[Compound A: toxicology and clinical relevance].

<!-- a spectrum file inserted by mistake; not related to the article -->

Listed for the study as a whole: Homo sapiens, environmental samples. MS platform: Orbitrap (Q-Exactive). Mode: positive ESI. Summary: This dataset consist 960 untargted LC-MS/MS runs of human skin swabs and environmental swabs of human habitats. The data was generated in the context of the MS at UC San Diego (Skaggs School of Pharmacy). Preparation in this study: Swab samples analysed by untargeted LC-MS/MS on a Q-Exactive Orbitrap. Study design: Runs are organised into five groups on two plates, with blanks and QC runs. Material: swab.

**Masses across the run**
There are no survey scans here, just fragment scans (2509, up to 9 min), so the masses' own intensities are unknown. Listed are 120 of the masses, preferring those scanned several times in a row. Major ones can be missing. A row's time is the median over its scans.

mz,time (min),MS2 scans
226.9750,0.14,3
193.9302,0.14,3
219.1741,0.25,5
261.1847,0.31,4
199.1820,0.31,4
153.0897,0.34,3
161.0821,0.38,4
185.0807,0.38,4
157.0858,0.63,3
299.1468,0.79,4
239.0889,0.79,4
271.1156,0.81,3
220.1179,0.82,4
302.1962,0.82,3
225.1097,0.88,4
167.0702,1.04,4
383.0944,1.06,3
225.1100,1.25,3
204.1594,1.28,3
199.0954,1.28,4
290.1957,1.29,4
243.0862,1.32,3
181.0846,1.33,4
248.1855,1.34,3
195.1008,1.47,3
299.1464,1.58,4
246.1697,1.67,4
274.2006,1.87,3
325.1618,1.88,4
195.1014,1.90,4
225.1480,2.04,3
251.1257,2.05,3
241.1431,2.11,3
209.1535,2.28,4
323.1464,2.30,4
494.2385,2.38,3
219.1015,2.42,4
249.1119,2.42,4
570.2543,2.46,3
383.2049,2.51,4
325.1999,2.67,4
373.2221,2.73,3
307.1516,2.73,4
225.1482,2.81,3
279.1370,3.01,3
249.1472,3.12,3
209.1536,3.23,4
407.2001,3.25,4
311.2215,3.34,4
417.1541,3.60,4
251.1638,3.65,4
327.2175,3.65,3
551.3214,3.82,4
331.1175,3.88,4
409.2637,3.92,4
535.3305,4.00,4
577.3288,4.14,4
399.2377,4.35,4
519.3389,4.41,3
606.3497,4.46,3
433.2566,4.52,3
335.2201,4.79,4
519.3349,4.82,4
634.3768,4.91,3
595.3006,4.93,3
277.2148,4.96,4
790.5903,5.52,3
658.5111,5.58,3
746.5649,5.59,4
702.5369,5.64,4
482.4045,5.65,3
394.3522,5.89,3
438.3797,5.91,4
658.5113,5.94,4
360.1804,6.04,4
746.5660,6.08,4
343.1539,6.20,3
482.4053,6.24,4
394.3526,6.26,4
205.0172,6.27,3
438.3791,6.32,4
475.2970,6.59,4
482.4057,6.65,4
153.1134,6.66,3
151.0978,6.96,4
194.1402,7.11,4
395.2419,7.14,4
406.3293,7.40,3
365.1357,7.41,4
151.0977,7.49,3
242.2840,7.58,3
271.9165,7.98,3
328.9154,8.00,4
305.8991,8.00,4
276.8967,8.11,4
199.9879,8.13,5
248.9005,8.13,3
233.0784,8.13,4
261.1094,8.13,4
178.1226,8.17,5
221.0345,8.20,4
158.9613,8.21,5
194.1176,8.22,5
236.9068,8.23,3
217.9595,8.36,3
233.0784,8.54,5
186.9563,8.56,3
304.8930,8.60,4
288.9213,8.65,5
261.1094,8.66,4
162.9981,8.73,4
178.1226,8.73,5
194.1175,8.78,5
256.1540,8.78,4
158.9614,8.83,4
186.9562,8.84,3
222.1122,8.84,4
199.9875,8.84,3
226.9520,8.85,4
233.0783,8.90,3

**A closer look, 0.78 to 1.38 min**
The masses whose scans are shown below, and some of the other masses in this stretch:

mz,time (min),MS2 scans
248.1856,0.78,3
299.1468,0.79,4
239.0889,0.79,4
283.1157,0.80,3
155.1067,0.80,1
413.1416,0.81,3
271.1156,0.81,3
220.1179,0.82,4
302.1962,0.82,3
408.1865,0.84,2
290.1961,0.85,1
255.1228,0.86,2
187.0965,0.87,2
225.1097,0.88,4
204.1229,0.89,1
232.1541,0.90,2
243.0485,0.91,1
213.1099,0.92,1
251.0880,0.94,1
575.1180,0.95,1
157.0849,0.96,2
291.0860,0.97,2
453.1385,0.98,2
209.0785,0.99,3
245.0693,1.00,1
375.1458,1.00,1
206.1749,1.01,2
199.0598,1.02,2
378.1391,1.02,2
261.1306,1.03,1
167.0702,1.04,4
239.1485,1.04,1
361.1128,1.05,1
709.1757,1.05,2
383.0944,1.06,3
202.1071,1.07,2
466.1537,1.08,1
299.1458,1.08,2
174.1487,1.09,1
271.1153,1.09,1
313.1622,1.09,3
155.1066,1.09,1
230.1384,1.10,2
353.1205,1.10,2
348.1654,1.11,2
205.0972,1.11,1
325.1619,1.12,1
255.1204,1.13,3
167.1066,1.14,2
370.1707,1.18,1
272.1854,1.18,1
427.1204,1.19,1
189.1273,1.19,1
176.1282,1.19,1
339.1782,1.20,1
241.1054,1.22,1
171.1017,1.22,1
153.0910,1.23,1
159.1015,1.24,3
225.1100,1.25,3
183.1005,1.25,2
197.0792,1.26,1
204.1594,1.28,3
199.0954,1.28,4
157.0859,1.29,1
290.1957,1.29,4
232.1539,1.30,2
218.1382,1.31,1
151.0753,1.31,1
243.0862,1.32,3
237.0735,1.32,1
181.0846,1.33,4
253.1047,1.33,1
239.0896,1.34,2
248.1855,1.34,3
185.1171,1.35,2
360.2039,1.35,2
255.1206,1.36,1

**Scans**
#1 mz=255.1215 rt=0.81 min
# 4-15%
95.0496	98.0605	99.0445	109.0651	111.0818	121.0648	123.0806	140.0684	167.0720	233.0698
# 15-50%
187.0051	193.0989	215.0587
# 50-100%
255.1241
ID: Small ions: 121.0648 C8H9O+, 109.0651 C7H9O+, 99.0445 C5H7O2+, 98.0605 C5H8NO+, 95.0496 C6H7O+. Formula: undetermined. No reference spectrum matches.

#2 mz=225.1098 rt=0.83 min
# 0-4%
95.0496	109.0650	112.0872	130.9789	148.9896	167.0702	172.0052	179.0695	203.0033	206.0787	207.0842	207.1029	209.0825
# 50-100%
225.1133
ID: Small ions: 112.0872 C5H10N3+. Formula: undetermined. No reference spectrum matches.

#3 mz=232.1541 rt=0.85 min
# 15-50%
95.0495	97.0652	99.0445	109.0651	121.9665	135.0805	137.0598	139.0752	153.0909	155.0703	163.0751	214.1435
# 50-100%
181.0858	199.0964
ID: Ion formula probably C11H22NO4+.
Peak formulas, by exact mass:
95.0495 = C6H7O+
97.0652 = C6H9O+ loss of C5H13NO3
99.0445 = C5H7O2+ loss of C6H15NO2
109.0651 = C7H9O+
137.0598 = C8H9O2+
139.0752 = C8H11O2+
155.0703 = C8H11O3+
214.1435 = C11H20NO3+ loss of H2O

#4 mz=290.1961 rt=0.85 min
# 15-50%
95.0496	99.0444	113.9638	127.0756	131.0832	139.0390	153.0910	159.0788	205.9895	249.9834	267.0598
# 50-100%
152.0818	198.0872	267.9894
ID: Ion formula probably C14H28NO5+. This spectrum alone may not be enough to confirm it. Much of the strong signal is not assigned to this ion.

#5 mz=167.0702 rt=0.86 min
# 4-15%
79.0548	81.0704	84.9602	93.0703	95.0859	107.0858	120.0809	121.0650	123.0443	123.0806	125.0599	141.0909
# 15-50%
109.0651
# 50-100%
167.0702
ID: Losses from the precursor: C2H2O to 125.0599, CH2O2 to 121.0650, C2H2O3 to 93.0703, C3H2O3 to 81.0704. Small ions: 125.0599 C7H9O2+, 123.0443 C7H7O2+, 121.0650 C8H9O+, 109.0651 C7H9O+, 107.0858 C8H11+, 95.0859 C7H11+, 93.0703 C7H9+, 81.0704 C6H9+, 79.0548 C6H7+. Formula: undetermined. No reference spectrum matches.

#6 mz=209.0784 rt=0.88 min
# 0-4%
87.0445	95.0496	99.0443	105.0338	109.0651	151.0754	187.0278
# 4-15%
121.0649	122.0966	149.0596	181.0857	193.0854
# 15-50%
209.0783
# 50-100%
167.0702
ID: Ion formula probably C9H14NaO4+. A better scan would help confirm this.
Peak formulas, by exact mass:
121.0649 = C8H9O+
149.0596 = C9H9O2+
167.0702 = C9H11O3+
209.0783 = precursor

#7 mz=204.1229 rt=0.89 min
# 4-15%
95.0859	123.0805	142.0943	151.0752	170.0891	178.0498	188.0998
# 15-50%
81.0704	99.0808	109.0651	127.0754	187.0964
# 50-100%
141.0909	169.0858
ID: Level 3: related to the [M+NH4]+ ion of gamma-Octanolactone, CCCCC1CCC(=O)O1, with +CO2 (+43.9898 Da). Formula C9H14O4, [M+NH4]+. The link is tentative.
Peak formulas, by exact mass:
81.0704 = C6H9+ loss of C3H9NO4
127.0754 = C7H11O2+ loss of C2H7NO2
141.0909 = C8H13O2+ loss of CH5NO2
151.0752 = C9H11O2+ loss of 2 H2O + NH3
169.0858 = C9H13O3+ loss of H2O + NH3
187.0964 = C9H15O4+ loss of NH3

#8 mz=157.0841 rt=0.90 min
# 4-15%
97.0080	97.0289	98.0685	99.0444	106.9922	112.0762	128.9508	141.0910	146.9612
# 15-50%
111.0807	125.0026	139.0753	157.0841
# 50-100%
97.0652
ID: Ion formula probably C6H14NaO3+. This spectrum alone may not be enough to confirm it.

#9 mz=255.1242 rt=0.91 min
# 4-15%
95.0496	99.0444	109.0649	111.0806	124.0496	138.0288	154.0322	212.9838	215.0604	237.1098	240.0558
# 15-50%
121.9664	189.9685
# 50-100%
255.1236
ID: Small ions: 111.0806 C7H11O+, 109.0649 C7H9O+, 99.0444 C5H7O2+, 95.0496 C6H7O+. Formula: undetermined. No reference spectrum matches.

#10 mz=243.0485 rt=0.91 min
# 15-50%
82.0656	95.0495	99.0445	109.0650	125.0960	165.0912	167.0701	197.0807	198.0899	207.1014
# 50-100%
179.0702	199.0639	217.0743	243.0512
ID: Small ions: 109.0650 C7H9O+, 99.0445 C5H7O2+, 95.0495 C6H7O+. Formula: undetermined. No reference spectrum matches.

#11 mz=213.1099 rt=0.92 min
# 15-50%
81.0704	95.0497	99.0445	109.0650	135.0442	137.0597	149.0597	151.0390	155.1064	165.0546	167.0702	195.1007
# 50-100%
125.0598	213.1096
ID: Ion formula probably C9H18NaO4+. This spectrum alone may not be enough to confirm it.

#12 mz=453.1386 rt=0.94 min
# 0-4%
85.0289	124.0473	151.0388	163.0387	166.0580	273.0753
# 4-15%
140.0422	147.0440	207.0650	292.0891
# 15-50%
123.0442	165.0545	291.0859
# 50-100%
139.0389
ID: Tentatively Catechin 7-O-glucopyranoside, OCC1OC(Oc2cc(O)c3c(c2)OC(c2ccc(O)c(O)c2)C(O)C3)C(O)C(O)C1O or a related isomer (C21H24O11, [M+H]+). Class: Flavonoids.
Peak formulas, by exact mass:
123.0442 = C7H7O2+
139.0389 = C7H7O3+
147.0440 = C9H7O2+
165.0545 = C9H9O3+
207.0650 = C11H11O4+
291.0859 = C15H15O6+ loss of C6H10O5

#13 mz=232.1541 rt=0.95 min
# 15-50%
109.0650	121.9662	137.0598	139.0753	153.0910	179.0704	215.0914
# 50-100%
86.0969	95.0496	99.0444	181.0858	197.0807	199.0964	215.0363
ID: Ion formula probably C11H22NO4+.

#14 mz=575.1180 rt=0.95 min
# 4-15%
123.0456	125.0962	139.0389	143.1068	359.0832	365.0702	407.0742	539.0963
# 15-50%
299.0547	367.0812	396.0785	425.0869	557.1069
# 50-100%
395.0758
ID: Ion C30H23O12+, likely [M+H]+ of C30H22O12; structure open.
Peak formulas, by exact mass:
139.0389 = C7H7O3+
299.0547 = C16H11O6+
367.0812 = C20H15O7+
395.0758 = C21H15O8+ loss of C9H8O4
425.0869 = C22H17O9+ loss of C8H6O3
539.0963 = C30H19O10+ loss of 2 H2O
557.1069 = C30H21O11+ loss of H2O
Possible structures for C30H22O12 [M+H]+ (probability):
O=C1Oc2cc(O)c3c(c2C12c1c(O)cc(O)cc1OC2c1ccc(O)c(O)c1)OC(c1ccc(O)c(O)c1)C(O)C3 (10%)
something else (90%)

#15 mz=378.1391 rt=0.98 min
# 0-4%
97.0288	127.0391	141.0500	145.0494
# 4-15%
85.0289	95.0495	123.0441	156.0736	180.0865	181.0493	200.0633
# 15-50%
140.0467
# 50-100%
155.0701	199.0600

Sevoflurane, like all currently used volatile anaesthetics, is degraded by carbon dioxide absorbents. The most significant degradant is a haloalkene known trivially as "compound A". Compound A is nephrotoxic in rats and, at higher doses, in nonhuman primates, causing proximal tubular necrosis. There has been much interest in the potential for compound A toxicity in humans. Inhaled compound A concentrations are greatest at low flow rates, high sevoflurance concentrations, warmer absorbent, barium hydroxide vs soda lime, and drier absorbent. Typical inspired compound A concentrations during low-flow and closed-circuit sevoflurane anaesthesia in humans are 8-24 and 20-32 ppm with soda lime and barium hydroxide lime, respectively. Renal effects of compound A production during sevoflurane anesthesia have been examined in surgical patients and volunteers, using standard (creatinine clearance, serum BUN and creatinine) and experimental (urine excretion of protein, glucose, NAG, GST, AAP) markers of renal function. Investigations to date in surgical patients show similar renal effects of low-flow sevoflurane, low-flow isoflurane or high-flow sevoflurane. There have been no case reports of compound A-associated renal injuryin humans. In volunteers, one study found changes in experimental but not conventional renal markers, while other investigations show no significant changes in either standard or experimental markers. The mechanism of compound A nephrotoxicity in rats appears to involve metabolism to glutathione and cysteine conjugates, and their subsequent renal uptake and metabolism by pathways that are different in rats and humans.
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